Puerto Rico is leading COVID-19 vaccination efforts in the United States, with 89.7% of adults already fully vaccinated (1). However, many other regions are struggling to gain that level of traction, if any. Less than 1% of people in developing countries are fully vaccinated (2). Because Pfizer–BioNTech’s and Moderna’s respective mRNA-based SARS-CoV-2 vaccines still require ultracold temperatures for long-term storage, vaccine distribution in remote locations is arduous without appropriate cold-chain infrastructure.
Puerto Rico’s success in vaccinating its population demonstrates how flexible ultracold solutions could mitigate many cold-chain inconsistencies in rural and underserved regions. When determining how to improve vaccination rates in such communities, we must examine both obstacles to access and strategies for improving cold-chain systems.
Cold-Chain Obstacles in Developing Nations
Remote communities in developing nations lack long-term solutions for receiving and storing vaccines. Inconsistent access makes it difficult to set up permanent inoculation sites and create stable vaccination schedules. People from low-income regions also face substantial transportation barriers. In least-developed countries (LDCs) such as Nepal and Uganda, more than 80% of residents live in rural districts, often in areas that are prone to natural disasters (3). Utilities also remain underdeveloped in such communities, with more than half of residents lacking access to electricity (4). Although ultracold storage could help to overcome such hurdles to vaccination, most ultralow-temperature (ULT) solutions are nonoperational in remote territories.
Traditional Distribution Methods
Conventional ULT freezers for pharmaceutical storage are large and difficult to maneuver. They require regular maintenance to prevent excessively warm temperatures from compromising vaccine integrity. Often compressor based, they have power requirements that make them inoperable in regions without reliable sources of electricity.
Alternatively, dry ice can maintain ultracold temperatures, but this solution is only ideal for short-term transportation and storage. Once dry ice begins to sublimate, it must be replenished immediately to ensure that materials are kept at their specified temperatures. Considering the significant amount of energy needed to produce and preserve dry ice, it simply is not an option for long-term storage in underserved communities. Instead, such regions need cold-chain solutions that can provide ongoing ULT operation while withstanding long-distance travel.
The Key to Mitigating Cold-Chain Inconsistencies
Flexible and adaptable vaccination strategies are critical in countries with limited resources and poor environmental conditions. A “hub-and-spoke” model like the one that Puerto Rico leveraged in its vaccine distribution strategy is ideal in locations that cannot set up manufacturing facilities. In this distribution paradigm, vaccines are delivered to a central site and stored in a large ULT freezer powered by a primary or backup generator. From there, they are transferred to portable ULT freezers and distributed to remote locations. Mobile ULT freezers that plug into USB ports are helpful for such steps because they can be powered during shipment by air or automobile.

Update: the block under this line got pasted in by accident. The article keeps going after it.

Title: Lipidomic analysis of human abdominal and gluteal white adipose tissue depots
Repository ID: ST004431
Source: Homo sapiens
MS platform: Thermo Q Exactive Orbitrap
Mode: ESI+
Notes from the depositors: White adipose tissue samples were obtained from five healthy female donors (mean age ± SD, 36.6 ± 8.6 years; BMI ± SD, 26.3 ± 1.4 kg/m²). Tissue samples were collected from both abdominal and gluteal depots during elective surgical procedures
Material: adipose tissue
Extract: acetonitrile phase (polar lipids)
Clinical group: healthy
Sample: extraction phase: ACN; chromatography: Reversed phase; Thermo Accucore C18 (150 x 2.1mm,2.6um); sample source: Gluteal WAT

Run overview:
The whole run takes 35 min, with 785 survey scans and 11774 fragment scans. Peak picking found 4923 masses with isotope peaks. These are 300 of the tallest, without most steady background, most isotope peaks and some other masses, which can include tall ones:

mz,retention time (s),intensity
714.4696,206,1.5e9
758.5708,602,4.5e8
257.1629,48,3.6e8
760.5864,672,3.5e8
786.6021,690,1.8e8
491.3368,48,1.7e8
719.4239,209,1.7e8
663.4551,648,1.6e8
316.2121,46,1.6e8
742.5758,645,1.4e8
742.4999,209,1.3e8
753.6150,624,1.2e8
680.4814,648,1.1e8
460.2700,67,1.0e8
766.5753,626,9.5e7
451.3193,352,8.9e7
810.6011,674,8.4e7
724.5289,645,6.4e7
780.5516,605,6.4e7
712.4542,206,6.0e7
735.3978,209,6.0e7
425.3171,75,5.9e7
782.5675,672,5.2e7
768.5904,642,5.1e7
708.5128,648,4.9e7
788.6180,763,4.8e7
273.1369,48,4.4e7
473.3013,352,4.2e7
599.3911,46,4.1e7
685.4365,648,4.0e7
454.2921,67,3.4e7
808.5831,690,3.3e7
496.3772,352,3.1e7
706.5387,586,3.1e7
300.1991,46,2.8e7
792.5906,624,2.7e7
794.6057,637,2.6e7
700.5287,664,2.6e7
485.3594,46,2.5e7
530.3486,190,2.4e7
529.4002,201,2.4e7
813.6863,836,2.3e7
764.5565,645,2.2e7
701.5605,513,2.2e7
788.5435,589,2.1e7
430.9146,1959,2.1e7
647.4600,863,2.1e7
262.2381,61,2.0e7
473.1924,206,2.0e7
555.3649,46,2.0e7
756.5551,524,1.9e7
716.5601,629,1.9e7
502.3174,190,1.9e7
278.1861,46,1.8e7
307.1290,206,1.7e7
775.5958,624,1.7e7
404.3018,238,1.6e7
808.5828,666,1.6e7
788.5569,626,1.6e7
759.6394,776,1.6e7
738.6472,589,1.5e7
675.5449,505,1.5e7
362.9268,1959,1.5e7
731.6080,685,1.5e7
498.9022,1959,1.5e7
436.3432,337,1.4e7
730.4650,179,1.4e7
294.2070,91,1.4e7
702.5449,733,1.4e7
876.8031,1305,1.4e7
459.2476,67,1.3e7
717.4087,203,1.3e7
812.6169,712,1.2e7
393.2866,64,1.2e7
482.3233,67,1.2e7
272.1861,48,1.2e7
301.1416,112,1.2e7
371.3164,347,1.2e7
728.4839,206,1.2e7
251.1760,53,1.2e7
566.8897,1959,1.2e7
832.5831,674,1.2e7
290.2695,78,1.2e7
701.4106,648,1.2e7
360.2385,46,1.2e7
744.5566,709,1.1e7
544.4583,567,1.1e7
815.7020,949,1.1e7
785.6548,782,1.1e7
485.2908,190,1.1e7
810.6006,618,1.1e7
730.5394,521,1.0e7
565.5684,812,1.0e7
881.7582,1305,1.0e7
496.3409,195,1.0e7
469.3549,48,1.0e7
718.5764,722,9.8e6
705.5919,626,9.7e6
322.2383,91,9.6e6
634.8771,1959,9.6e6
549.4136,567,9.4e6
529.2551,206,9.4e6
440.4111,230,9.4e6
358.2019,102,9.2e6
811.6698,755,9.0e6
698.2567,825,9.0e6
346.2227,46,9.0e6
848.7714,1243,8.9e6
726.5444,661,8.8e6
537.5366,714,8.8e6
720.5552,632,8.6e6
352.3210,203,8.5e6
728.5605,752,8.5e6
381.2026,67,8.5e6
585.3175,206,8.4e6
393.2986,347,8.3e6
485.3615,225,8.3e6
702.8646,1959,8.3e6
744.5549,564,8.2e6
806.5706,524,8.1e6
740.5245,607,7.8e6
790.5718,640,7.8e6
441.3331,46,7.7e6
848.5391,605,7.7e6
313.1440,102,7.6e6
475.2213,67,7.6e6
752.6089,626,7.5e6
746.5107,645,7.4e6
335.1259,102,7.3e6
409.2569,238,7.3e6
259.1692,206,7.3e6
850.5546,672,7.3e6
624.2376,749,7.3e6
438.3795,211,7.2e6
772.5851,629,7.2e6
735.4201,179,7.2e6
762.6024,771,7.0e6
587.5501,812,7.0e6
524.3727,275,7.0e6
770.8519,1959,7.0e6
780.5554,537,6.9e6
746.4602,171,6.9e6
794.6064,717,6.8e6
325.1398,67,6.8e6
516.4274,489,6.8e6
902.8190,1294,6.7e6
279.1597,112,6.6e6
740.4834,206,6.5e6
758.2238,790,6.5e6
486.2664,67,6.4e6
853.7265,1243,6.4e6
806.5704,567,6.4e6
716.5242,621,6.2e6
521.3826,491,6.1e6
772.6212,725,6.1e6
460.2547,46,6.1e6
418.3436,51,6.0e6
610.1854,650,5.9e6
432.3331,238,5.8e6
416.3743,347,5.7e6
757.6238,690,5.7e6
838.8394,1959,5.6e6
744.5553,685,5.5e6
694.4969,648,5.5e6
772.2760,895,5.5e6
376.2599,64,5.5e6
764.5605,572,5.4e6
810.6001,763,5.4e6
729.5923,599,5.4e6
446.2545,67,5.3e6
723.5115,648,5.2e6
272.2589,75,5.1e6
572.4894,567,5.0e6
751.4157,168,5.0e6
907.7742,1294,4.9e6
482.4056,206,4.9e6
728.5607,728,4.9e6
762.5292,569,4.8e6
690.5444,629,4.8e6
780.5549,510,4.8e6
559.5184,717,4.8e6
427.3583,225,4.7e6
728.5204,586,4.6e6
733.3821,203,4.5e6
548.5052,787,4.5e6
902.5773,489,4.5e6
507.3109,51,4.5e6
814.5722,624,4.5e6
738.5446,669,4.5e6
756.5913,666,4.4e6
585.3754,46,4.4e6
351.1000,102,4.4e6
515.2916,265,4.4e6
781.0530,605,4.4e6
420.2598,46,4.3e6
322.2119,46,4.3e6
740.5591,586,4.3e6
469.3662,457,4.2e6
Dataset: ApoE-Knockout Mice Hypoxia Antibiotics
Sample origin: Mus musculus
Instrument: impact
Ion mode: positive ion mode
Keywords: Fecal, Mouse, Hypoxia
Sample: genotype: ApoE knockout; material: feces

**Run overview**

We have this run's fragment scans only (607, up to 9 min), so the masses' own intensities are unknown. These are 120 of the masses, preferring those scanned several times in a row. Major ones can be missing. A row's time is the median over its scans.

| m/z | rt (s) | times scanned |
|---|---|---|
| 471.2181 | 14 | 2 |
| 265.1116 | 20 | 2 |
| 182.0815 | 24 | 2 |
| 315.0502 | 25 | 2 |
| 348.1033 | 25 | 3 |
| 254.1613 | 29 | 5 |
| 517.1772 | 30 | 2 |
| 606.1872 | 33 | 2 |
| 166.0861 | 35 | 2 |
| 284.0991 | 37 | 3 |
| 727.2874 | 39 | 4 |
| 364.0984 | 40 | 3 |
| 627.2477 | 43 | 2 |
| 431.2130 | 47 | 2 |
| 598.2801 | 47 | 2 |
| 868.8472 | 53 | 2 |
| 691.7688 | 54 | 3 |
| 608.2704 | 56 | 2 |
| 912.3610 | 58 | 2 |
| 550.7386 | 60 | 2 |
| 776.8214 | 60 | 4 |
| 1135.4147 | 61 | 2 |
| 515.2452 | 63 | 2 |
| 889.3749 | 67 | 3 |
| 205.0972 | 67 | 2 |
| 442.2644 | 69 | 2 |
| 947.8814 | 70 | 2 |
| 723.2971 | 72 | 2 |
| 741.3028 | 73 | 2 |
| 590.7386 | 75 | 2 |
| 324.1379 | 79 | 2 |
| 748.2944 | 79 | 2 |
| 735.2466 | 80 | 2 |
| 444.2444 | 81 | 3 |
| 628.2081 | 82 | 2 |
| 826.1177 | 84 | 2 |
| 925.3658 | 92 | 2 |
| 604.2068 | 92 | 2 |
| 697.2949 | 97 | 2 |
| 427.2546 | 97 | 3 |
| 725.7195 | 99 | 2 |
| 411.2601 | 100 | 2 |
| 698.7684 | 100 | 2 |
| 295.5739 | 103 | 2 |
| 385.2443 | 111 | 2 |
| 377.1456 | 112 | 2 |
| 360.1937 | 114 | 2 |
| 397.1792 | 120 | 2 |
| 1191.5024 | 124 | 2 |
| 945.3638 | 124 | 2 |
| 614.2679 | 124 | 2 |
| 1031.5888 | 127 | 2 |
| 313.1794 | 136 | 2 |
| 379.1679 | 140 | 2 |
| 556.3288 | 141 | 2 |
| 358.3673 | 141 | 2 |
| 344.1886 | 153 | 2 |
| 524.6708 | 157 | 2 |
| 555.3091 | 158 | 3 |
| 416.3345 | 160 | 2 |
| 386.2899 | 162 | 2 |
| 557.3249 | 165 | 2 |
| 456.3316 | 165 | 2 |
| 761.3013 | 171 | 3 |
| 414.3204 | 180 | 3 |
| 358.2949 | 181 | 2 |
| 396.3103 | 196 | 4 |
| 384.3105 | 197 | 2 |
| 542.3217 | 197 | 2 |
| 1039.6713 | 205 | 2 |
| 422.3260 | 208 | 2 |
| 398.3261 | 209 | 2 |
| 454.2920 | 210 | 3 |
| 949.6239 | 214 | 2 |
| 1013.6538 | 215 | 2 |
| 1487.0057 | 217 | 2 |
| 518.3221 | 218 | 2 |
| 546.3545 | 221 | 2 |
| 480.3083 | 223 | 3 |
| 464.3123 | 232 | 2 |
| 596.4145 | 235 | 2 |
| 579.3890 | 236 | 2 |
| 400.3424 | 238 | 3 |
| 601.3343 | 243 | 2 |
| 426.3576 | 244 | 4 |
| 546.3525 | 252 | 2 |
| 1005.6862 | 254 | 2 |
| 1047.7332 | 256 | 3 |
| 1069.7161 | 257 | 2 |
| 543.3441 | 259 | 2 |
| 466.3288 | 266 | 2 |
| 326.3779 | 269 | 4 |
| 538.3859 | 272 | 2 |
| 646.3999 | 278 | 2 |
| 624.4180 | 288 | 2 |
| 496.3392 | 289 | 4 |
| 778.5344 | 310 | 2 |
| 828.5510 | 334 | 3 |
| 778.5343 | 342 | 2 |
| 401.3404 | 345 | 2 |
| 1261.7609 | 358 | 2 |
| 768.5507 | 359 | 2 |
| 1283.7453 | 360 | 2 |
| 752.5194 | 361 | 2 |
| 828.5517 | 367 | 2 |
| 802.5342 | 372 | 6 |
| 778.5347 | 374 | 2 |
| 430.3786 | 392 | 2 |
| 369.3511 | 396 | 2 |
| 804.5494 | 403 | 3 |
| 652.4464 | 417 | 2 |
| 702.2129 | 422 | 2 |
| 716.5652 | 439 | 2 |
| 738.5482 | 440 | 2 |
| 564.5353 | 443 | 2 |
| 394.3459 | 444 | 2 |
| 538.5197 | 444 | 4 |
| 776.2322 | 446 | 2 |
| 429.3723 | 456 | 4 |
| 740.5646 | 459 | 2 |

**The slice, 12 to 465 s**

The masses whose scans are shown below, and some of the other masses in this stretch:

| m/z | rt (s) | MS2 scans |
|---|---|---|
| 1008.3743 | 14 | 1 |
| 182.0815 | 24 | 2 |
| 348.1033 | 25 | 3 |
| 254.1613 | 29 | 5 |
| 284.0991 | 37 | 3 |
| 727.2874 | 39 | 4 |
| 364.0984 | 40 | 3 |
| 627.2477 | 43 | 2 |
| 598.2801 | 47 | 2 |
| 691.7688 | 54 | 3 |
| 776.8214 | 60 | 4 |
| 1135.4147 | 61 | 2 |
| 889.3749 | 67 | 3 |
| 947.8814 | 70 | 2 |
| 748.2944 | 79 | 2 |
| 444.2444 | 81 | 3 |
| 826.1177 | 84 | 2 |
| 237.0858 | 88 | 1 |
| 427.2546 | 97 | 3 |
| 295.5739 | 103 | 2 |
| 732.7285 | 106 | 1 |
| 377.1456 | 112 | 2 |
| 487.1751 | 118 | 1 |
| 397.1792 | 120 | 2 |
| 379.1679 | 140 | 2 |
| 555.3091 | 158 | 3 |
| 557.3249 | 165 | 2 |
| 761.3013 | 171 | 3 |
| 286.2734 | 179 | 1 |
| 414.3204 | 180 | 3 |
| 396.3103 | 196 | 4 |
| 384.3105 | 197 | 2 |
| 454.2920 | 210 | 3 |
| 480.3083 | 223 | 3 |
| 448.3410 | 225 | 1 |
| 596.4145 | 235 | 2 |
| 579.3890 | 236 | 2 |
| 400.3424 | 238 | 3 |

Although cost remains a significant barrier for implementing such strategies, enterprises and nonprofit organizations are partnering with solution providers to donate freezers to developing regions. Like Puerto Rico, the United Parcel Service (UPS) has established “freezer farms” in Singapore, leveraging portable ULT freezers to inoculate communities in Southeast Asia. As part of the COVAX initiative, UNICEF is advancing efforts to procure and supply COVID-19 vaccines for more than 100 countries.
Toward Vaccine Equity
Inequitable vaccine distribution remains the biggest challenge on the road to global immunization. However, a strategic distribution approach based on flexible ULT solutions could move the world closer to boosting vaccination rates in underserved areas. Beyond COVID-19, progressive cold-chain improvements also could help to address other infectious diseases — e.g., Ebola — that continue to spread rapidly in such regions.
1 Cueto I. Mandates. A Well-Organized Campaign. No Politics. How Puerto Rico’s Vaccine Drive Turned into a Success. STAT 3 November 2021; https://www.statnews.com/2021/11/03/mandates-a-well-organized-campaign-no-politics-how-puerto-ricos-vaccine-drive-turned-into-a-success.
2 Maxmen A. The Fight to Manufacture COVID Vaccines in Lower-Income Countries. Nature 15 September 2021; https://doi.org/10.1038/d41586-021-02383-z.
3 Dillinger J. Rural Population By Country. WorldAtlas 25 April 2017; https://www.worldatlas.com/articles/working-on-the-land-the-world-s-major-rural-populations.html.
4 Over Half of the People in Least Developed Countries Lack Access to Electricity. United Nations Conference on Trade and Development: Geneva, Switzerland, 1 July 2021; https://unctad.org/topic/least-developed-countries/chart-july-2021.
Shea Vincent is senior marketing director at Stirling Ultracold, 6000 Poston Road, Athens, OH 45701; https://www.stirlingultracold.com.